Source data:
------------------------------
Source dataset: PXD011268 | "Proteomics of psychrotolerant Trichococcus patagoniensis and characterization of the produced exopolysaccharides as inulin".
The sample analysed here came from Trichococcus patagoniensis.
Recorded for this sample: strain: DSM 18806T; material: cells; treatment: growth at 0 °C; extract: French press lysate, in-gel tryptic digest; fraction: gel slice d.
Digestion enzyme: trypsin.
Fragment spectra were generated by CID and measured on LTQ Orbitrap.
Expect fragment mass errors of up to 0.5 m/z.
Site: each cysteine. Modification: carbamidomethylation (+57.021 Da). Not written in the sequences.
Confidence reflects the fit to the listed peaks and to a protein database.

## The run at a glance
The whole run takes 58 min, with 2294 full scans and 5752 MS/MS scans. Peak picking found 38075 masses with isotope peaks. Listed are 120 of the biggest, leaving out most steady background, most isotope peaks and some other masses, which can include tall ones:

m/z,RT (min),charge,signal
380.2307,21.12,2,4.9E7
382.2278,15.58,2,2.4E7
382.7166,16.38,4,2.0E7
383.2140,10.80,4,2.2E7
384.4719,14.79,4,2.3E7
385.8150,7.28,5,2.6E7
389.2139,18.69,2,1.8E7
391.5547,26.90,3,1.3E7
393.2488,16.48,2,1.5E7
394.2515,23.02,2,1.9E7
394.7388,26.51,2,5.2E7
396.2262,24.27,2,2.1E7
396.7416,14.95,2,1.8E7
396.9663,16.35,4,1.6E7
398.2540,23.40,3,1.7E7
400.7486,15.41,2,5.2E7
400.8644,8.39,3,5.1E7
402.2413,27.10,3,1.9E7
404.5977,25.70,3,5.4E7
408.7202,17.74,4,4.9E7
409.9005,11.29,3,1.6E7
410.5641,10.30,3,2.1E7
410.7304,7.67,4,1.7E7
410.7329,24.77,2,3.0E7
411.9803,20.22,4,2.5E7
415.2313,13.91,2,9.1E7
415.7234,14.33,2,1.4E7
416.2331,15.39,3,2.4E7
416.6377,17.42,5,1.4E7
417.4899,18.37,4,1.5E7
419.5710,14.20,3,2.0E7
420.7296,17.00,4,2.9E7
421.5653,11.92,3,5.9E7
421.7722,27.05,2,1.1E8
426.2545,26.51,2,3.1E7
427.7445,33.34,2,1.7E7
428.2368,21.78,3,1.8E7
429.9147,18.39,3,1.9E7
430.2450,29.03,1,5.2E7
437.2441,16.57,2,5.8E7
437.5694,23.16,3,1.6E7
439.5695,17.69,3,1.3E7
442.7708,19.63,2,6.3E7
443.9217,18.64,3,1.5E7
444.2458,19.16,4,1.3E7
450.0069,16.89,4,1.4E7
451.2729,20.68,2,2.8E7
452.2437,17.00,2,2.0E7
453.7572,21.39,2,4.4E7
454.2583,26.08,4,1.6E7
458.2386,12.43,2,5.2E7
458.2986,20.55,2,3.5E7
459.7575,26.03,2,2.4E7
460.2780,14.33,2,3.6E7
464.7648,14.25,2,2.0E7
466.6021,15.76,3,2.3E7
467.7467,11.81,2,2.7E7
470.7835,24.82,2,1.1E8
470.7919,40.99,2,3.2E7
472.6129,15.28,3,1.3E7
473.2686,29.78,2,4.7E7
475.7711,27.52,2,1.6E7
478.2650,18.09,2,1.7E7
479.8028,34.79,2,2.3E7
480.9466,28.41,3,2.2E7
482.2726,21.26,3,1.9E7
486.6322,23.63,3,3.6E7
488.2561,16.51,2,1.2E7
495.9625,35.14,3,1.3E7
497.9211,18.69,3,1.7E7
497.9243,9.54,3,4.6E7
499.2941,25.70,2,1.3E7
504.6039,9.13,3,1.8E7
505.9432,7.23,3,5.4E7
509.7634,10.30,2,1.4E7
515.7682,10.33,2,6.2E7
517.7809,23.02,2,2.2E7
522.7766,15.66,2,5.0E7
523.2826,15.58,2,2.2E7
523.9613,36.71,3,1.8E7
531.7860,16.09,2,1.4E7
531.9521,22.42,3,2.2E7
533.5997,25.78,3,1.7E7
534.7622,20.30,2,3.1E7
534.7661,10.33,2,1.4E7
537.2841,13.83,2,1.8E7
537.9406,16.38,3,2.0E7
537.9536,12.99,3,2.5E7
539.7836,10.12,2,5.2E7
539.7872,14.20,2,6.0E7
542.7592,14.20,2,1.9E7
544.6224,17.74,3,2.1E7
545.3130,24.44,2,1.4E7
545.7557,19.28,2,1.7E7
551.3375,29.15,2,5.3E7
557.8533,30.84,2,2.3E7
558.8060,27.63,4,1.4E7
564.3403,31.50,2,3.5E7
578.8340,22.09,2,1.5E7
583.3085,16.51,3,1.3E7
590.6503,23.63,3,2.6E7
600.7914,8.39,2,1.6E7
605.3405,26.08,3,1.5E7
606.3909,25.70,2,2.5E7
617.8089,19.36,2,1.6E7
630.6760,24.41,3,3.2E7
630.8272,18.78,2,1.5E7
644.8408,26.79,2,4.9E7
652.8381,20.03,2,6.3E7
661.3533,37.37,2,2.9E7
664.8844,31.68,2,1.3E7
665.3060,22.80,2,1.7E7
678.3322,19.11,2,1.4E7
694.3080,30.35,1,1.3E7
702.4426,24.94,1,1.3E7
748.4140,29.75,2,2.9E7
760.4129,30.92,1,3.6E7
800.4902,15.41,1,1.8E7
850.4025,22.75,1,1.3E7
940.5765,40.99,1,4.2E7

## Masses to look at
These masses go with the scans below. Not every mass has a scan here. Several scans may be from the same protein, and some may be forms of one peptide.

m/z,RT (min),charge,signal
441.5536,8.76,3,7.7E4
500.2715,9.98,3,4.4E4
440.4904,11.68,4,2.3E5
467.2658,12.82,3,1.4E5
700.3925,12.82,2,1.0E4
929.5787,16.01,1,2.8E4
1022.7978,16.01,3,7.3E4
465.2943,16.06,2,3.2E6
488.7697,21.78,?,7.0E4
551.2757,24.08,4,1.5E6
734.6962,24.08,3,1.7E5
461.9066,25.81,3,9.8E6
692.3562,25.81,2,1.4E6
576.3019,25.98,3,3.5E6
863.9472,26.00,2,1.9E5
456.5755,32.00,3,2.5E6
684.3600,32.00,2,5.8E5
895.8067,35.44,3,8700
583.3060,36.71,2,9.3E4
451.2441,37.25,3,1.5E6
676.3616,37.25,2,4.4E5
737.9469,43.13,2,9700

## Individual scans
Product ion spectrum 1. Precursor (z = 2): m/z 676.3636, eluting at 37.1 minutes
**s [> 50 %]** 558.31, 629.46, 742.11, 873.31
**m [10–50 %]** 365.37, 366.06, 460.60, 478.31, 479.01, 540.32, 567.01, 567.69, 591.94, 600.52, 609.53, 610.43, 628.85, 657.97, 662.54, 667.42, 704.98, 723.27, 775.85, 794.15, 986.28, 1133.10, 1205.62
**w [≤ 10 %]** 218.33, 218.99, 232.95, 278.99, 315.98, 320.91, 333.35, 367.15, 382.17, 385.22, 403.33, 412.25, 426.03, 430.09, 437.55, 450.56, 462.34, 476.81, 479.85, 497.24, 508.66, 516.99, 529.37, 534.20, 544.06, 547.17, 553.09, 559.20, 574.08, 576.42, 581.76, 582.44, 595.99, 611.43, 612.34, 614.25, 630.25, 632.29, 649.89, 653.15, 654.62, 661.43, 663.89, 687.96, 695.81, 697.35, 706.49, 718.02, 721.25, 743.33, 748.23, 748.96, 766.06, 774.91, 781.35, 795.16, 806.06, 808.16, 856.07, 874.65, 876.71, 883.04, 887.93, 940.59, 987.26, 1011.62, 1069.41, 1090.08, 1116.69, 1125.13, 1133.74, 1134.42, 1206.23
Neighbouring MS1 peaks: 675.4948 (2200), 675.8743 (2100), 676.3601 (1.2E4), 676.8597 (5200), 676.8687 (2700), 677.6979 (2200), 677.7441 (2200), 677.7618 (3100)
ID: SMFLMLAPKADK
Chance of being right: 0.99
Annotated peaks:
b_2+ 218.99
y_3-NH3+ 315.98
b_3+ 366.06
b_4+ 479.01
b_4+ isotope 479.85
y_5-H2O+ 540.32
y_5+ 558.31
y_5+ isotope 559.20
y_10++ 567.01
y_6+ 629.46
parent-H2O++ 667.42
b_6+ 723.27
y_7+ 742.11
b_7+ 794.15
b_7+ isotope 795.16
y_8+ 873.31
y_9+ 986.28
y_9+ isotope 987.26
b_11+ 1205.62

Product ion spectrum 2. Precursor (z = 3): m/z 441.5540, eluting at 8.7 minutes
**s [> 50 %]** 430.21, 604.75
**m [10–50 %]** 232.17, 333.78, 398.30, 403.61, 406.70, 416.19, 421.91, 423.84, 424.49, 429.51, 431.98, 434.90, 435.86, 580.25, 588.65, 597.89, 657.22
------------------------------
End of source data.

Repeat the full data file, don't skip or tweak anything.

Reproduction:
Source dataset: PXD011268 | "Proteomics of psychrotolerant Trichococcus patagoniensis and characterization of the produced exopolysaccharides as inulin".
The sample analysed here came from Trichococcus patagoniensis.
Recorded for this sample: strain: DSM 18806T; material: cells; treatment: growth at 0 °C; extract: French press lysate, in-gel tryptic digest; fraction: gel slice d.
Digestion enzyme: trypsin.
Fragment spectra were generated by CID and measured on LTQ Orbitrap.
Expect fragment mass errors of up to 0.5 m/z.
Site: each cysteine. Modification: carbamidomethylation (+57.021 Da). Not written in the sequences.
Confidence reflects the fit to the listed peaks and to a protein database.

## The run at a glance
The whole run takes 58 min, with 2294 full scans and 5752 MS/MS scans. Peak picking found 38075 masses with isotope peaks. Listed are 120 of the biggest, leaving out most steady background, most isotope peaks and some other masses, which can include tall ones:

m/z,RT (min),charge,signal
380.2307,21.12,2,4.9E7
382.2278,15.58,2,2.4E7
382.7166,16.38,4,2.0E7
383.2140,10.80,4,2.2E7
384.4719,14.79,4,2.3E7
385.8150,7.28,5,2.6E7
389.2139,18.69,2,1.8E7
391.5547,26.90,3,1.3E7
393.2488,16.48,2,1.5E7
394.2515,23.02,2,1.9E7
394.7388,26.51,2,5.2E7
396.2262,24.27,2,2.1E7
396.7416,14.95,2,1.8E7
396.9663,16.35,4,1.6E7
398.2540,23.40,3,1.7E7
400.7486,15.41,2,5.2E7
400.8644,8.39,3,5.1E7
402.2413,27.10,3,1.9E7
404.5977,25.70,3,5.4E7
408.7202,17.74,4,4.9E7
409.9005,11.29,3,1.6E7
410.5641,10.30,3,2.1E7
410.7304,7.67,4,1.7E7
410.7329,24.77,2,3.0E7
411.9803,20.22,4,2.5E7
415.2313,13.91,2,9.1E7
415.7234,14.33,2,1.4E7
416.2331,15.39,3,2.4E7
416.6377,17.42,5,1.4E7
417.4899,18.37,4,1.5E7
419.5710,14.20,3,2.0E7
420.7296,17.00,4,2.9E7
421.5653,11.92,3,5.9E7
421.7722,27.05,2,1.1E8
426.2545,26.51,2,3.1E7
427.7445,33.34,2,1.7E7
428.2368,21.78,3,1.8E7
429.9147,18.39,3,1.9E7
430.2450,29.03,1,5.2E7
437.2441,16.57,2,5.8E7
437.5694,23.16,3,1.6E7
439.5695,17.69,3,1.3E7
442.7708,19.63,2,6.3E7
443.9217,18.64,3,1.5E7
444.2458,19.16,4,1.3E7
450.0069,16.89,4,1.4E7
451.2729,20.68,2,2.8E7
452.2437,17.00,2,2.0E7
453.7572,21.39,2,4.4E7
454.2583,26.08,4,1.6E7
458.2386,12.43,2,5.2E7
458.2986,20.55,2,3.5E7
459.7575,26.03,2,2.4E7
460.2780,14.33,2,3.6E7
464.7648,14.25,2,2.0E7
466.6021,15.76,3,2.3E7
467.7467,11.81,2,2.7E7
470.7835,24.82,2,1.1E8
470.7919,40.99,2,3.2E7
472.6129,15.28,3,1.3E7
473.2686,29.78,2,4.7E7
475.7711,27.52,2,1.6E7
478.2650,18.09,2,1.7E7
479.8028,34.79,2,2.3E7
480.9466,28.41,3,2.2E7
482.2726,21.26,3,1.9E7
486.6322,23.63,3,3.6E7
488.2561,16.51,2,1.2E7
495.9625,35.14,3,1.3E7
497.9211,18.69,3,1.7E7
497.9243,9.54,3,4.6E7
499.2941,25.70,2,1.3E7
504.6039,9.13,3,1.8E7
505.9432,7.23,3,5.4E7
509.7634,10.30,2,1.4E7
515.7682,10.33,2,6.2E7
517.7809,23.02,2,2.2E7
522.7766,15.66,2,5.0E7
523.2826,15.58,2,2.2E7
523.9613,36.71,3,1.8E7
531.7860,16.09,2,1.4E7
531.9521,22.42,3,2.2E7
533.5997,25.78,3,1.7E7
534.7622,20.30,2,3.1E7
534.7661,10.33,2,1.4E7
537.2841,13.83,2,1.8E7
537.9406,16.38,3,2.0E7
537.9536,12.99,3,2.5E7
539.7836,10.12,2,5.2E7
539.7872,14.20,2,6.0E7
542.7592,14.20,2,1.9E7
544.6224,17.74,3,2.1E7
545.3130,24.44,2,1.4E7
545.7557,19.28,2,1.7E7
551.3375,29.15,2,5.3E7
557.8533,30.84,2,2.3E7
558.8060,27.63,4,1.4E7
564.3403,31.50,2,3.5E7
578.8340,22.09,2,1.5E7
583.3085,16.51,3,1.3E7
590.6503,23.63,3,2.6E7
600.7914,8.39,2,1.6E7
605.3405,26.08,3,1.5E7
606.3909,25.70,2,2.5E7
617.8089,19.36,2,1.6E7
630.6760,24.41,3,3.2E7
630.8272,18.78,2,1.5E7
644.8408,26.79,2,4.9E7
652.8381,20.03,2,6.3E7
661.3533,37.37,2,2.9E7
664.8844,31.68,2,1.3E7
665.3060,22.80,2,1.7E7
678.3322,19.11,2,1.4E7
694.3080,30.35,1,1.3E7
702.4426,24.94,1,1.3E7
748.4140,29.75,2,2.9E7
760.4129,30.92,1,3.6E7
800.4902,15.41,1,1.8E7
850.4025,22.75,1,1.3E7
940.5765,40.99,1,4.2E7

## Masses to look at
These masses go with the scans below. Not every mass has a scan here. Several scans may be from the same protein, and some may be forms of one peptide.

m/z,RT (min),charge,signal
441.5536,8.76,3,7.7E4
500.2715,9.98,3,4.4E4
440.4904,11.68,4,2.3E5
467.2658,12.82,3,1.4E5
700.3925,12.82,2,1.0E4
929.5787,16.01,1,2.8E4
1022.7978,16.01,3,7.3E4
465.2943,16.06,2,3.2E6
488.7697,21.78,?,7.0E4
551.2757,24.08,4,1.5E6
734.6962,24.08,3,1.7E5
461.9066,25.81,3,9.8E6
692.3562,25.81,2,1.4E6
576.3019,25.98,3,3.5E6
863.9472,26.00,2,1.9E5
456.5755,32.00,3,2.5E6
684.3600,32.00,2,5.8E5
895.8067,35.44,3,8700
583.3060,36.71,2,9.3E4
451.2441,37.25,3,1.5E6
676.3616,37.25,2,4.4E5
737.9469,43.13,2,9700

## Individual scans
Product ion spectrum 1. Precursor (z = 2): m/z 676.3636, eluting at 37.1 minutes
**s [> 50 %]** 558.31, 629.46, 742.11, 873.31
**m [10–50 %]** 365.37, 366.06, 460.60, 478.31, 479.01, 540.32, 567.01, 567.69, 591.94, 600.52, 609.53, 610.43, 628.85, 657.97, 662.54, 667.42, 704.98, 723.27, 775.85, 794.15, 986.28, 1133.10, 1205.62
**w [≤ 10 %]** 218.33, 218.99, 232.95, 278.99, 315.98, 320.91, 333.35, 367.15, 382.17, 385.22, 403.33, 412.25, 426.03, 430.09, 437.55, 450.56, 462.34, 476.81, 479.85, 497.24, 508.66, 516.99, 529.37, 534.20, 544.06, 547.17, 553.09, 559.20, 574.08, 576.42, 581.76, 582.44, 595.99, 611.43, 612.34, 614.25, 630.25, 632.29, 649.89, 653.15, 654.62, 661.43, 663.89, 687.96, 695.81, 697.35, 706.49, 718.02, 721.25, 743.33, 748.23, 748.96, 766.06, 774.91, 781.35, 795.16, 806.06, 808.16, 856.07, 874.65, 876.71, 883.04, 887.93, 940.59, 987.26, 1011.62, 1069.41, 1090.08, 1116.69, 1125.13, 1133.74, 1134.42, 1206.23
Neighbouring MS1 peaks: 675.4948 (2200), 675.8743 (2100), 676.3601 (1.2E4), 676.8597 (5200), 676.8687 (2700), 677.6979 (2200), 677.7441 (2200), 677.7618 (3100)
ID: SMFLMLAPKADK
Chance of being right: 0.99
Annotated peaks:
b_2+ 218.99
y_3-NH3+ 315.98
b_3+ 366.06
b_4+ 479.01
b_4+ isotope 479.85
y_5-H2O+ 540.32
y_5+ 558.31
y_5+ isotope 559.20
y_10++ 567.01
y_6+ 629.46
parent-H2O++ 667.42
b_6+ 723.27
y_7+ 742.11
b_7+ 794.15
b_7+ isotope 795.16
y_8+ 873.31
y_9+ 986.28
y_9+ isotope 987.26
b_11+ 1205.62

Product ion spectrum 2. Precursor (z = 3): m/z 441.5540, eluting at 8.7 minutes
**s [> 50 %]** 430.21, 604.75
**m [10–50 %]** 232.17, 333.78, 398.30, 403.61, 406.70, 416.19, 421.91, 423.84, 424.49, 429.51, 431.98, 434.90, 435.86, 580.25, 588.65, 597.89, 657.22